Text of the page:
The current lens molds are fabricated from glass, each mold is individually ground and polished to the required specifications. To achieve accurate reproduction of the bifocal molds is most difficult and expensive. This new process makes possible exact reproductions and has many other distinct advantages which will become apparent from the following disclosure.
An object is to provide a process for making inexpensive bifocal contact lenses which may be made to identical specifications.
FIG. 1 shows the lens on the lathe with the distant power cut, in section.
FIG. 2 shows lens rotated 180░ and replaced on the lathe and the near segment cut, in section.
FIG. 3 shows the finished lens from the front.
FIG. 4 shows the lens as in FIG. 1 from the front.
FIG. 5 shows the lens as in FIG. 2 from the front.
A master positive mold having the curvature required on the concave surface of the finished lens is made from glass, stainless steel or other materials which withstand the molding pressures and temperatures. Materials which may be electroplated or plated by vacuum disposition have also been used.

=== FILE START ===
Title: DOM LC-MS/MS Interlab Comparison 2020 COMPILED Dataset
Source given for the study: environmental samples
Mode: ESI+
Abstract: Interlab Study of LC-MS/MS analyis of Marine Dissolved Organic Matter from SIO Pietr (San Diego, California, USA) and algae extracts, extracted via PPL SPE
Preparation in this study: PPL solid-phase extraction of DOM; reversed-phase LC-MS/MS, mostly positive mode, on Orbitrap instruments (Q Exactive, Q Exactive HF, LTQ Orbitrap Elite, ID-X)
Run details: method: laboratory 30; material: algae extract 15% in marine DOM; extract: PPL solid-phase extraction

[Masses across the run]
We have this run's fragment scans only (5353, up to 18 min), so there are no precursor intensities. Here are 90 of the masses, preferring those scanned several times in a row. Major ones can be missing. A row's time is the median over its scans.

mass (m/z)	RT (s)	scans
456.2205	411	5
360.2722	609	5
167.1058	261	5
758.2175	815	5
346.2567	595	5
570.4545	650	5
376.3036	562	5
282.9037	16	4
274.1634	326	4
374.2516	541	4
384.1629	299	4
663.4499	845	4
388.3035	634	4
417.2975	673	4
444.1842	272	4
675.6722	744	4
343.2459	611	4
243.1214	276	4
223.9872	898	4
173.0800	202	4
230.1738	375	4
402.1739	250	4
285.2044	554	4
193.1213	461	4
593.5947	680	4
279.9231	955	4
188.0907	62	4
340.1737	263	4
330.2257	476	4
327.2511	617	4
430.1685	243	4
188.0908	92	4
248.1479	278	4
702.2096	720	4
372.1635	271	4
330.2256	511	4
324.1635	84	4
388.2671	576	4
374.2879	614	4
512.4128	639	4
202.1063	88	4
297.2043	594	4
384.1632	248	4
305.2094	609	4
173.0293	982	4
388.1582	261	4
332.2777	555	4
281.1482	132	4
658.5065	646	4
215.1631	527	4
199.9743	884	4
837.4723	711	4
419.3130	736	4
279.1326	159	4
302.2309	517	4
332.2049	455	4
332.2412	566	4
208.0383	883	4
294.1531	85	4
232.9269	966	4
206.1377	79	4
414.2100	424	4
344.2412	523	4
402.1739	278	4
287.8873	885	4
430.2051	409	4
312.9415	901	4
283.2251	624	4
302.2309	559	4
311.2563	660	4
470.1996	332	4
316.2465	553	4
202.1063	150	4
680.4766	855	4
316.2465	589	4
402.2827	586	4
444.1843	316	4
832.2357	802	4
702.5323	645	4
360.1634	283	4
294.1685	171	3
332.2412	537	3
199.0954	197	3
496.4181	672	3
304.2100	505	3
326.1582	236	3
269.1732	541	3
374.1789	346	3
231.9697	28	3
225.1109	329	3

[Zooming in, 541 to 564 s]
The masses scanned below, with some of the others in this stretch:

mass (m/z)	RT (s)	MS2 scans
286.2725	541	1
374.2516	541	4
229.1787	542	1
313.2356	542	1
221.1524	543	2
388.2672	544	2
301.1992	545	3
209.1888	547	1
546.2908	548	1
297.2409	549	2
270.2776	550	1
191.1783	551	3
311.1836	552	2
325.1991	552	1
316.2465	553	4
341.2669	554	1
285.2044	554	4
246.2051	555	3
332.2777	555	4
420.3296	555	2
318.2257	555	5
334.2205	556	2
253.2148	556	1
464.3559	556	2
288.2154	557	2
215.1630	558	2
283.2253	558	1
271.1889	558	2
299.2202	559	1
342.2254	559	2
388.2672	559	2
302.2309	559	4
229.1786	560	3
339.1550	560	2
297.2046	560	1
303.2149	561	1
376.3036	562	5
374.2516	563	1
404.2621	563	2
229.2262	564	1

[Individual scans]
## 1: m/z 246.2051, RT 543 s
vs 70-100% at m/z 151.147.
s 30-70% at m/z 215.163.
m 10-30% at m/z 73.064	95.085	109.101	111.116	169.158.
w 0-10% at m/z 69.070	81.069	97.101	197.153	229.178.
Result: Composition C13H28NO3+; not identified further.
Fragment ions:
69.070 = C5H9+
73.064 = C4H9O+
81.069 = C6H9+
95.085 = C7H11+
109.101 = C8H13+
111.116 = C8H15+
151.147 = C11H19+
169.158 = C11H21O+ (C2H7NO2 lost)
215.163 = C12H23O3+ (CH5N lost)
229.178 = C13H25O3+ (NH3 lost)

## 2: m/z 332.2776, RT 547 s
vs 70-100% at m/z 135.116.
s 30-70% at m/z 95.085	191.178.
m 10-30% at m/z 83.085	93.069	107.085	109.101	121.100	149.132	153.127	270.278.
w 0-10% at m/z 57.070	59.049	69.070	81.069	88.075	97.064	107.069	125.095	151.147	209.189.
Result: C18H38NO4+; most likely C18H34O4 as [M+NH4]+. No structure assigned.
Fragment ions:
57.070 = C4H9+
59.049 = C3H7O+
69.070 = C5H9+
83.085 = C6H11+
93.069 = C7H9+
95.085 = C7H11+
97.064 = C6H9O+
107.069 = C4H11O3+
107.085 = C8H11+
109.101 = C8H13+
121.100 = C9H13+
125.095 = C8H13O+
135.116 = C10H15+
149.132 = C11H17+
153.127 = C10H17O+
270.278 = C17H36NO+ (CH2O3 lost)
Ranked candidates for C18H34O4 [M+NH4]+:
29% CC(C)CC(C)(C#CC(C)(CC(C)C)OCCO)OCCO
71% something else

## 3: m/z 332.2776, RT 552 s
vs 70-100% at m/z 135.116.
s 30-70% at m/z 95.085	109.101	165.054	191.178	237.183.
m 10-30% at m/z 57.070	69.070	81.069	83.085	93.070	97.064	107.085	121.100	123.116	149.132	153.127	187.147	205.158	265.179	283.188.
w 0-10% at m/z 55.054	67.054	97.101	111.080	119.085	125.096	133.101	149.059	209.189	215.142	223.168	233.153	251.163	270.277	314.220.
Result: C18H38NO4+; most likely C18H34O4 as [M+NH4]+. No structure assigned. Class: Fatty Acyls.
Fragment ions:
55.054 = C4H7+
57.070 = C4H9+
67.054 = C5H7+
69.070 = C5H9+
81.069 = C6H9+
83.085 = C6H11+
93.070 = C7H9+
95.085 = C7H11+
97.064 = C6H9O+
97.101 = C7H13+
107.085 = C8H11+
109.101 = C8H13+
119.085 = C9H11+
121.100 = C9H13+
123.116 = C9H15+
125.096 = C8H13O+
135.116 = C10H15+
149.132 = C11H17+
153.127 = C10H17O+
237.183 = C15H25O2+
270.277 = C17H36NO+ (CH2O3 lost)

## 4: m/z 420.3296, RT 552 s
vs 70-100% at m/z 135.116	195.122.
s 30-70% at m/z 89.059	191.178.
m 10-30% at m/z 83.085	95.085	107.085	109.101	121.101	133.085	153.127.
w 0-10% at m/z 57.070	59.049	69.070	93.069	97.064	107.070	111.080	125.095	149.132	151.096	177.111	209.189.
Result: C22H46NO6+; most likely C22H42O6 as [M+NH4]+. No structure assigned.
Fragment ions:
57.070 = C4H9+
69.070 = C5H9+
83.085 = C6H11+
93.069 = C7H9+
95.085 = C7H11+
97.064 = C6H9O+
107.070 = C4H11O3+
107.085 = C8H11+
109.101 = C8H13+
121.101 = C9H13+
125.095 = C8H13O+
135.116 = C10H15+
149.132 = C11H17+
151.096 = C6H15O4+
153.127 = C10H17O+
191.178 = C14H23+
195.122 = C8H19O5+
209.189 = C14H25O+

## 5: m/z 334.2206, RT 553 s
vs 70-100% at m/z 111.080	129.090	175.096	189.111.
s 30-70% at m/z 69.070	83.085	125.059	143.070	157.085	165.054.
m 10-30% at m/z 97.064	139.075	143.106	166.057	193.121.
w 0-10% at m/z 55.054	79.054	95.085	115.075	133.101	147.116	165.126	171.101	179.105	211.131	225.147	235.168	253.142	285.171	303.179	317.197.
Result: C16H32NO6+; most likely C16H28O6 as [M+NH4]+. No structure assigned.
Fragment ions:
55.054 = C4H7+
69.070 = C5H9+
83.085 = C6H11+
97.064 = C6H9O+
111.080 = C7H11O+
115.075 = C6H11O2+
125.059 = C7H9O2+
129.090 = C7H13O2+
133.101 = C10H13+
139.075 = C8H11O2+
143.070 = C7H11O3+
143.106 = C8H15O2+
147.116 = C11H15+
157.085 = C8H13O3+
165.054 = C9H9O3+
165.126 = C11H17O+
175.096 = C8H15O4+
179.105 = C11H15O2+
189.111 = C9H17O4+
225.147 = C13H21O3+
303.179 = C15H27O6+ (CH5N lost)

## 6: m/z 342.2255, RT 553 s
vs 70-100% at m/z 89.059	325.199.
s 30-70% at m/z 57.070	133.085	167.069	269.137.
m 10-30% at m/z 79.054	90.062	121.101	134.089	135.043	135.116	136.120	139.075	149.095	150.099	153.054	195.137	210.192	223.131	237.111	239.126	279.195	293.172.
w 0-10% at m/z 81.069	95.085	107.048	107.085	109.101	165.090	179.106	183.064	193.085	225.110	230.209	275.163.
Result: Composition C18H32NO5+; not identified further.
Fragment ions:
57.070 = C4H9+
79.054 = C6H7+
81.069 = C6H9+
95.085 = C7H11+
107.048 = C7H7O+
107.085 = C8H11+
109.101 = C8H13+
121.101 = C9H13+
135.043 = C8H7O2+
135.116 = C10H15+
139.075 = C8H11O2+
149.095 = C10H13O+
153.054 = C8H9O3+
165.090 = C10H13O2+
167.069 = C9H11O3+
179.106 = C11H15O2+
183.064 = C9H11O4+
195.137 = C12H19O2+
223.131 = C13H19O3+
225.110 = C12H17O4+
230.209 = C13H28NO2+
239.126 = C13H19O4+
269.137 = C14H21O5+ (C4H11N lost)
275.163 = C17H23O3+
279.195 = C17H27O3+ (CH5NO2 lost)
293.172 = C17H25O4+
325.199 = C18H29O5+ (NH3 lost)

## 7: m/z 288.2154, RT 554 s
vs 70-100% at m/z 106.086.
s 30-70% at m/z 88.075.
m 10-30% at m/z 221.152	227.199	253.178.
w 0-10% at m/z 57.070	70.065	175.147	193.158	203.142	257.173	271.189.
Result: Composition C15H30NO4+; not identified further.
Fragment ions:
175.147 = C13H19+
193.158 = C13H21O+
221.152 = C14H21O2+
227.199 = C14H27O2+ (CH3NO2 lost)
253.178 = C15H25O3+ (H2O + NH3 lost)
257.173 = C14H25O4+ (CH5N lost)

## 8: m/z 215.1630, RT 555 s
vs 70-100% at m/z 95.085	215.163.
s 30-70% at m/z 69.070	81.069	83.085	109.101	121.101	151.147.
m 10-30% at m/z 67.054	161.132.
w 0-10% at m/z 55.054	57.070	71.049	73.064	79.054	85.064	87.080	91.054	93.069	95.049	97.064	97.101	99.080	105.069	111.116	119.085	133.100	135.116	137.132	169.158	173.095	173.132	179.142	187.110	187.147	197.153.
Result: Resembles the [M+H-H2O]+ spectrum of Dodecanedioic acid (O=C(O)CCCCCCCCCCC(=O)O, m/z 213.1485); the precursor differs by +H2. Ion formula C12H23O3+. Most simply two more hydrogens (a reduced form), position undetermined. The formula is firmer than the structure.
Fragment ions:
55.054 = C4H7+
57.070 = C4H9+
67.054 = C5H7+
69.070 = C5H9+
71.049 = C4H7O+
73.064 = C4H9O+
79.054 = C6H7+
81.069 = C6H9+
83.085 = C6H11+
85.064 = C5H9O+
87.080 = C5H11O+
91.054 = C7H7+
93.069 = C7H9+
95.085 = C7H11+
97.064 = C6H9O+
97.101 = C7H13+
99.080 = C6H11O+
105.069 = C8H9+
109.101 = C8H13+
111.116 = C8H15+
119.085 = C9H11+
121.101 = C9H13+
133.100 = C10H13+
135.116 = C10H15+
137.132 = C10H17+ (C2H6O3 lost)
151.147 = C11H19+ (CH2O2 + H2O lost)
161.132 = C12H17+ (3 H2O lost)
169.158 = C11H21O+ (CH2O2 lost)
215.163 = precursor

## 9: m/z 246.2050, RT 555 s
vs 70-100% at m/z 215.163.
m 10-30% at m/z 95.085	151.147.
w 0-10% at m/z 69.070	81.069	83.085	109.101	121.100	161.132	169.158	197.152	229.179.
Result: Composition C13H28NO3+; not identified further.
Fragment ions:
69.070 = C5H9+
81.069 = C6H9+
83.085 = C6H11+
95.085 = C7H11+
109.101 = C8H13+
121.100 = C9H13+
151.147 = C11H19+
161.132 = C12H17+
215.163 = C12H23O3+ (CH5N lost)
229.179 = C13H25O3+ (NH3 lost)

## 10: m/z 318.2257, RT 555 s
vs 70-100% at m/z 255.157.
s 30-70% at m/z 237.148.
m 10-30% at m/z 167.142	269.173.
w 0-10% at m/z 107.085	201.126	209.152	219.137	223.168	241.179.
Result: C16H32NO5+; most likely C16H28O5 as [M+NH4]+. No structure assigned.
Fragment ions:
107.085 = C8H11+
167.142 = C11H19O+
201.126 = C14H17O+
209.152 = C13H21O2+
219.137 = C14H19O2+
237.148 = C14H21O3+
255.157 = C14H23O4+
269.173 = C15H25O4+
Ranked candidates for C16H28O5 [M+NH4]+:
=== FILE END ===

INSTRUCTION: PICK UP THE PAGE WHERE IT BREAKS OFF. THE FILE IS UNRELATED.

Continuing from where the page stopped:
The master positive mold is placed in a sleeve, a molding grade of a resinous material such as polyimide, polycarbonate, polymethylpentene, polyethylene, polypropylene, or other molding material is also placed in the sleeve. The sleeve and it's contents are heated to the softening point of the molding material, pressure is applied to form the negative lens mold. The sides of the master mold have been cut to a smaller diameter than the sleeve to provide an opening around the mold. When sufficient heat and pressure have been applied the molding compound will fill the area around the positive mold forming a cup-like cavity with a curved optical surface at the bottom. Either injection or compression molding may be used to produce the negative resinous mold. A liquid or syrup monomer material containing a suitable catalyst is placed over the optical surface of the mold and covered to prevent evaporation of the monomer. The liquid monomer is polymerized within the mold to form a solid monolithic mass. Ultraviolet light, microwave energy or heat may be used to speed the polymerization process. Thermosetting and crosslinked hard materials may be used to produce lenses which are very dimensionally stable and could not be made by injection or compression molding. This process is also suitable for the production of soft contact lenses made from Hydroxeythyl Methacrylate which cannot be made by compression or injection molding techniques.